Grade A Material
Allan Landstreet
In the absence of perfect information, insurers charge premiums according to classes of risks rather than individual risks.

When I was a child, I couldn't wait to get a car. I didn't really know much about bills and car insurance, but I soon would. Ever since I have started paying for my car insurance, I have hated it. Insurance for a single young male under twenty-three years old, with a sports car is rather expensive. In the beginning, Shelter insurance charged me $600 quarterly. Fortunately, there were various premium discounts:

  • After I took drivers education, it went down fifty dollars to $550. The insurance company figured if I had a little bit more knowledge than the people that didn't take the class, I deserved a discount. I would be less likely to get into a car accident if I had more knowledge than the other guy.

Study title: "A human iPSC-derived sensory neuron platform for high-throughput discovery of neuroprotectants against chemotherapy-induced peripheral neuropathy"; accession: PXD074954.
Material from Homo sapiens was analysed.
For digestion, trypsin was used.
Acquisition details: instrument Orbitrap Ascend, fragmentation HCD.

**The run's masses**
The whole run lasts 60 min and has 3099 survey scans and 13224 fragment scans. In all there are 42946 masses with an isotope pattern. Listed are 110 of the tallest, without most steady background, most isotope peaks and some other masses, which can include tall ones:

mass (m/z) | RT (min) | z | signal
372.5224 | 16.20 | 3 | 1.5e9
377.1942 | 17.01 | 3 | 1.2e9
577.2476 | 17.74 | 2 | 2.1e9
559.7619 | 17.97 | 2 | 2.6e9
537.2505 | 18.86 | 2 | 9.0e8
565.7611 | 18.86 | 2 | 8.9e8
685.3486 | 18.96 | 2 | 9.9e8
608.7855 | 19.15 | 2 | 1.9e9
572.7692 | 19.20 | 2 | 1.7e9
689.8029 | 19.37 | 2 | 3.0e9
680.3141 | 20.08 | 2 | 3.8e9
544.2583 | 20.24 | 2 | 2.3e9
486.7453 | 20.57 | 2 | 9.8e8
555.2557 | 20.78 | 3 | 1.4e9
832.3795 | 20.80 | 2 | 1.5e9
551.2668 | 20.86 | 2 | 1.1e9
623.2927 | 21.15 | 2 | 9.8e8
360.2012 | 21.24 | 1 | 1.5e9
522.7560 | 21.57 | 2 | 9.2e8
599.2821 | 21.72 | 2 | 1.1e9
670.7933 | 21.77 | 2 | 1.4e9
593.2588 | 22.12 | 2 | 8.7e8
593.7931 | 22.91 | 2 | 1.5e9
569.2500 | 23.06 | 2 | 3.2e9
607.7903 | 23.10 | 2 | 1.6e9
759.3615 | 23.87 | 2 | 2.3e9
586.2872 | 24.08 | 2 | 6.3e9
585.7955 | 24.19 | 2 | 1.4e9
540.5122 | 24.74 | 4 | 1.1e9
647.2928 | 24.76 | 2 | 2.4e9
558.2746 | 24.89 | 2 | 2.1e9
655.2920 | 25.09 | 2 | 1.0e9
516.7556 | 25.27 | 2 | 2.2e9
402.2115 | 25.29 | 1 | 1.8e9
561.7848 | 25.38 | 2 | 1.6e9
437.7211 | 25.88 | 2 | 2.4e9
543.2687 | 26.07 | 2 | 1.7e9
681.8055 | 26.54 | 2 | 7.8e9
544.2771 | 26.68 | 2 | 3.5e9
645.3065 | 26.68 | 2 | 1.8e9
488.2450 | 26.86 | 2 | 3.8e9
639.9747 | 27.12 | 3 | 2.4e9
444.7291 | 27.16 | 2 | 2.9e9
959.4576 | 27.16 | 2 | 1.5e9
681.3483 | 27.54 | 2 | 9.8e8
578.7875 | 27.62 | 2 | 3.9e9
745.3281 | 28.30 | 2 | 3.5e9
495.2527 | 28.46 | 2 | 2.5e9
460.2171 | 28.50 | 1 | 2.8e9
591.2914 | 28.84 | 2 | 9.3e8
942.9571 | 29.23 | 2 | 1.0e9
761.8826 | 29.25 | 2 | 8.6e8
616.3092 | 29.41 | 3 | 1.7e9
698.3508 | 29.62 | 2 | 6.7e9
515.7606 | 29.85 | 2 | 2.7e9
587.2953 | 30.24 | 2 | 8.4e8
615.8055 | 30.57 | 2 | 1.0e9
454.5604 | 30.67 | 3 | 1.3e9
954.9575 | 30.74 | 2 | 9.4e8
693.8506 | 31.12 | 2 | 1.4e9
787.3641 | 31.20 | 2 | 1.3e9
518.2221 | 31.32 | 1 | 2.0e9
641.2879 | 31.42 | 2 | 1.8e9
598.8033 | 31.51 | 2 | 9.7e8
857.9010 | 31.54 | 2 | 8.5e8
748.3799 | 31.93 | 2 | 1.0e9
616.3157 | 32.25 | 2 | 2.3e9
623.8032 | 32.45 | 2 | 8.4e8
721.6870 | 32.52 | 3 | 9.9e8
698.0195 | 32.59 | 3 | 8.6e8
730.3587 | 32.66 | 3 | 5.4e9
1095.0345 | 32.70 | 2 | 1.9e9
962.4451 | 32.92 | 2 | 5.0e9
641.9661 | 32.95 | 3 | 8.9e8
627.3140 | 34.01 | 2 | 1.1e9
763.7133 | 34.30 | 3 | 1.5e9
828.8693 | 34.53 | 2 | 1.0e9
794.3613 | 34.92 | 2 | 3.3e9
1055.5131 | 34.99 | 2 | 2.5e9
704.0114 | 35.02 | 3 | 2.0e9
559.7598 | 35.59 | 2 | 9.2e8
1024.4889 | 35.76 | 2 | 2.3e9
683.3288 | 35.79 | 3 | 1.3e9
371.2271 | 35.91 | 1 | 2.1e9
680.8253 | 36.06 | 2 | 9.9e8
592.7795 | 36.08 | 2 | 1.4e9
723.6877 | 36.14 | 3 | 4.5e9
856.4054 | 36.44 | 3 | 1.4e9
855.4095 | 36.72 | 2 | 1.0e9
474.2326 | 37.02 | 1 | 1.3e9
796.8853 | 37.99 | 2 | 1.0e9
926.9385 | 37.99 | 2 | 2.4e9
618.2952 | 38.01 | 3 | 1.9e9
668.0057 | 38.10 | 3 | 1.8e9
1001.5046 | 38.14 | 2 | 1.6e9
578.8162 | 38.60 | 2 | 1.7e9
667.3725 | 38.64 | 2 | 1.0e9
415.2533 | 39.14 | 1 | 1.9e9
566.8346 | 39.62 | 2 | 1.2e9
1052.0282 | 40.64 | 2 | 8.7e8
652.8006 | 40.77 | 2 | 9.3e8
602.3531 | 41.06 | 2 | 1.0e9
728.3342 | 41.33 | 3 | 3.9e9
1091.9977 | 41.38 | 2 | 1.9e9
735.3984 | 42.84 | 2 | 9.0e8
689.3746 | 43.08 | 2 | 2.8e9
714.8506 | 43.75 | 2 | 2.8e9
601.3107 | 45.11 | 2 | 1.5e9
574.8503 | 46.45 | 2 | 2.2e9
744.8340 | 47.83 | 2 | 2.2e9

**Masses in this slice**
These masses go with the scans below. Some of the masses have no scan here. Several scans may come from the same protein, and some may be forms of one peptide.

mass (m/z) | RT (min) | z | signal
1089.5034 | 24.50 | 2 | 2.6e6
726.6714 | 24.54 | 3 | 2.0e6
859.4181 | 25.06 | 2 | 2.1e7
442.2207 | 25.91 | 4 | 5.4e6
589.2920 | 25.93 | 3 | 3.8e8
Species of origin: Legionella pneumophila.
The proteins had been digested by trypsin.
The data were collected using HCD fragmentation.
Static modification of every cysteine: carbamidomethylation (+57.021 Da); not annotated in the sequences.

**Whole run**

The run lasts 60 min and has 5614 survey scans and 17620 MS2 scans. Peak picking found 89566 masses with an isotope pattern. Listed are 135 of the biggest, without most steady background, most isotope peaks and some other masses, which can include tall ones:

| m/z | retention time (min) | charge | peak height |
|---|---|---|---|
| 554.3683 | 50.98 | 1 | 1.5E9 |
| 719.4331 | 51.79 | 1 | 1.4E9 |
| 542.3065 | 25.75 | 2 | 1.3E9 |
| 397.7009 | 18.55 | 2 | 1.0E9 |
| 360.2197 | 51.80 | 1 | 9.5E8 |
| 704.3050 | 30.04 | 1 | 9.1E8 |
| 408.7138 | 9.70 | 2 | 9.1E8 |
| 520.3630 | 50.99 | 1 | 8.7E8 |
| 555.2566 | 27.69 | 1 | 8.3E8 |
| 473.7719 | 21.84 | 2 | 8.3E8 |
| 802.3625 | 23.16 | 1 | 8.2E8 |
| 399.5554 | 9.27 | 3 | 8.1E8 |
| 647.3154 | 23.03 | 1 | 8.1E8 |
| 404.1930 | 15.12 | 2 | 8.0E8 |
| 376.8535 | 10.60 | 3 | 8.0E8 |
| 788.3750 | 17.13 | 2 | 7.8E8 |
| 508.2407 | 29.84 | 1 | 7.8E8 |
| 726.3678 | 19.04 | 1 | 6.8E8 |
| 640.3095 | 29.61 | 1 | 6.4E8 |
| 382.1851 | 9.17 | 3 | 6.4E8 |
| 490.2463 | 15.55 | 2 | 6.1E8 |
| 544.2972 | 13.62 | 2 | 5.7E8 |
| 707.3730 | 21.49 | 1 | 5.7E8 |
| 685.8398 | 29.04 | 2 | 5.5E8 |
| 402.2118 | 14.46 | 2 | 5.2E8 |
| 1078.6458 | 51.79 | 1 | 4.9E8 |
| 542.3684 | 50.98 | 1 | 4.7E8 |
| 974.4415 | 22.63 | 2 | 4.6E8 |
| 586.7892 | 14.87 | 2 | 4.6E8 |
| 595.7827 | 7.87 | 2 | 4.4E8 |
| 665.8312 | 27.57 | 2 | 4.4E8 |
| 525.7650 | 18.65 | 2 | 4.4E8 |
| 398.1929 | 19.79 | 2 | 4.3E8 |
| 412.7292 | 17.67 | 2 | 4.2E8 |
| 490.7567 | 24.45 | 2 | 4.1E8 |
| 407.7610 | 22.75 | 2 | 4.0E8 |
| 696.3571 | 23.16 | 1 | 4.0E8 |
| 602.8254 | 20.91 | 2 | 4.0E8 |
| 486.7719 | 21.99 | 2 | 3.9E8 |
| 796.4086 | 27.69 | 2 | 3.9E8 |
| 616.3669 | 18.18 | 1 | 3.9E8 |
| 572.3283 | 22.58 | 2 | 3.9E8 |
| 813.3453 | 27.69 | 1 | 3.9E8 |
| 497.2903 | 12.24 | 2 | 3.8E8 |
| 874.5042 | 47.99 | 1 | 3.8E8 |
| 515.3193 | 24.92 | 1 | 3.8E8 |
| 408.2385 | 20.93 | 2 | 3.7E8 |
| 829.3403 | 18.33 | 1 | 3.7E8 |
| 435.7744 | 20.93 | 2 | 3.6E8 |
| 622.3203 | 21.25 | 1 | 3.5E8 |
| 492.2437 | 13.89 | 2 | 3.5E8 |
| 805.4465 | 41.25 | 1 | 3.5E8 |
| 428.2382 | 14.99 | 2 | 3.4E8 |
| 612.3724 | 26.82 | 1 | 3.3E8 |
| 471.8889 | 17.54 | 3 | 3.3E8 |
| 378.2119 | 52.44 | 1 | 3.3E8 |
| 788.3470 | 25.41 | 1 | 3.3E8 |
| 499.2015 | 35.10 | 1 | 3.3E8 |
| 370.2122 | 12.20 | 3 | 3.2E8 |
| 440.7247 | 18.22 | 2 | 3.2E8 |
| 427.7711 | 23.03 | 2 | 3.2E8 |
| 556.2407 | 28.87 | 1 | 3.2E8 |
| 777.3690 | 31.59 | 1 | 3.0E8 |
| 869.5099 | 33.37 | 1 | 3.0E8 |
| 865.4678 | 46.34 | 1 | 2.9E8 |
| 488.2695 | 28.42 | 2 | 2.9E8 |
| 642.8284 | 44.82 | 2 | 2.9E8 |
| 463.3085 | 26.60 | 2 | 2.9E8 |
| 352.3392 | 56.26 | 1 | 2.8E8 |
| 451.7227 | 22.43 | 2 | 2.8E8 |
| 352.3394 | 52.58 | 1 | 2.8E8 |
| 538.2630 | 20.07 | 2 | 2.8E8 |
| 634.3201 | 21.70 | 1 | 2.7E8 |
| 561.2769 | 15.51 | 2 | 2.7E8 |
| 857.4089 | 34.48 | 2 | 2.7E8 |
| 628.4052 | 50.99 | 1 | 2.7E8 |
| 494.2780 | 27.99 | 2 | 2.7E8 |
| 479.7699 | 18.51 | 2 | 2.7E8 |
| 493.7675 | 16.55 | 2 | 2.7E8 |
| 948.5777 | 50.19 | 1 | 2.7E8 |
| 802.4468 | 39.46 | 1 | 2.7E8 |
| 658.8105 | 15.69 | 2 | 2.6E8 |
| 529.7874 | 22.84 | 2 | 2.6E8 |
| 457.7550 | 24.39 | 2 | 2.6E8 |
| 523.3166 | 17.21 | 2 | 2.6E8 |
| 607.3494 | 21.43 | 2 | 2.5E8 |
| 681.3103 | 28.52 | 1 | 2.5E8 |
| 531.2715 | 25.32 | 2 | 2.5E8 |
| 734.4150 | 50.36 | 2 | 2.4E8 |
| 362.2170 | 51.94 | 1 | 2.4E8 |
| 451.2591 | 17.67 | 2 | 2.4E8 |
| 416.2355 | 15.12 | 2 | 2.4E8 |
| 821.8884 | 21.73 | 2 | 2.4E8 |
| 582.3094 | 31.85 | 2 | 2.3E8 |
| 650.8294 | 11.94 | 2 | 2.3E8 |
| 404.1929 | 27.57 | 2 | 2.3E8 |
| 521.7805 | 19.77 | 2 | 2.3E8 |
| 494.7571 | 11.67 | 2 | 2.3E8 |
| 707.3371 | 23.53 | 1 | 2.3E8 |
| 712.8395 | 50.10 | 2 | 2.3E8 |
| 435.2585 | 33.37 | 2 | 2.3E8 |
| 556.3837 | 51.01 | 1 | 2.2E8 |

• The insurance company also gives you a discount if you make good grades. If I kept above a B average I got a fifty-dollar discount. That made it an even five hundred dollars. So I kept my grades up so I wouldn't have to pay as much for insurance. The insurance company figures if you are studying at home you won't be out on the street where accidents happen.

The one thing that I can't change is the fact that I am a male. Males have the highest percentage of wrecks on the road today. Most men like to go fast and disregard traffic laws. So they are charged a higher premium for being young and unmarried. It might seem to be unfair to those men who are careful drivers. But this so-called statistical discrimination based on gender and age as proxy variables allows the company to make an educated guess on which customers should pay higher premium in the absence of perfect information.

And if I ever get into an accident, my insurance premium will surely be adjusted upwards accordingly.

  1. Allan Landstreet is an undergraduate at the University of Memphis.
  2. Allan Landstreet is an undergraduate at the University of Memphis.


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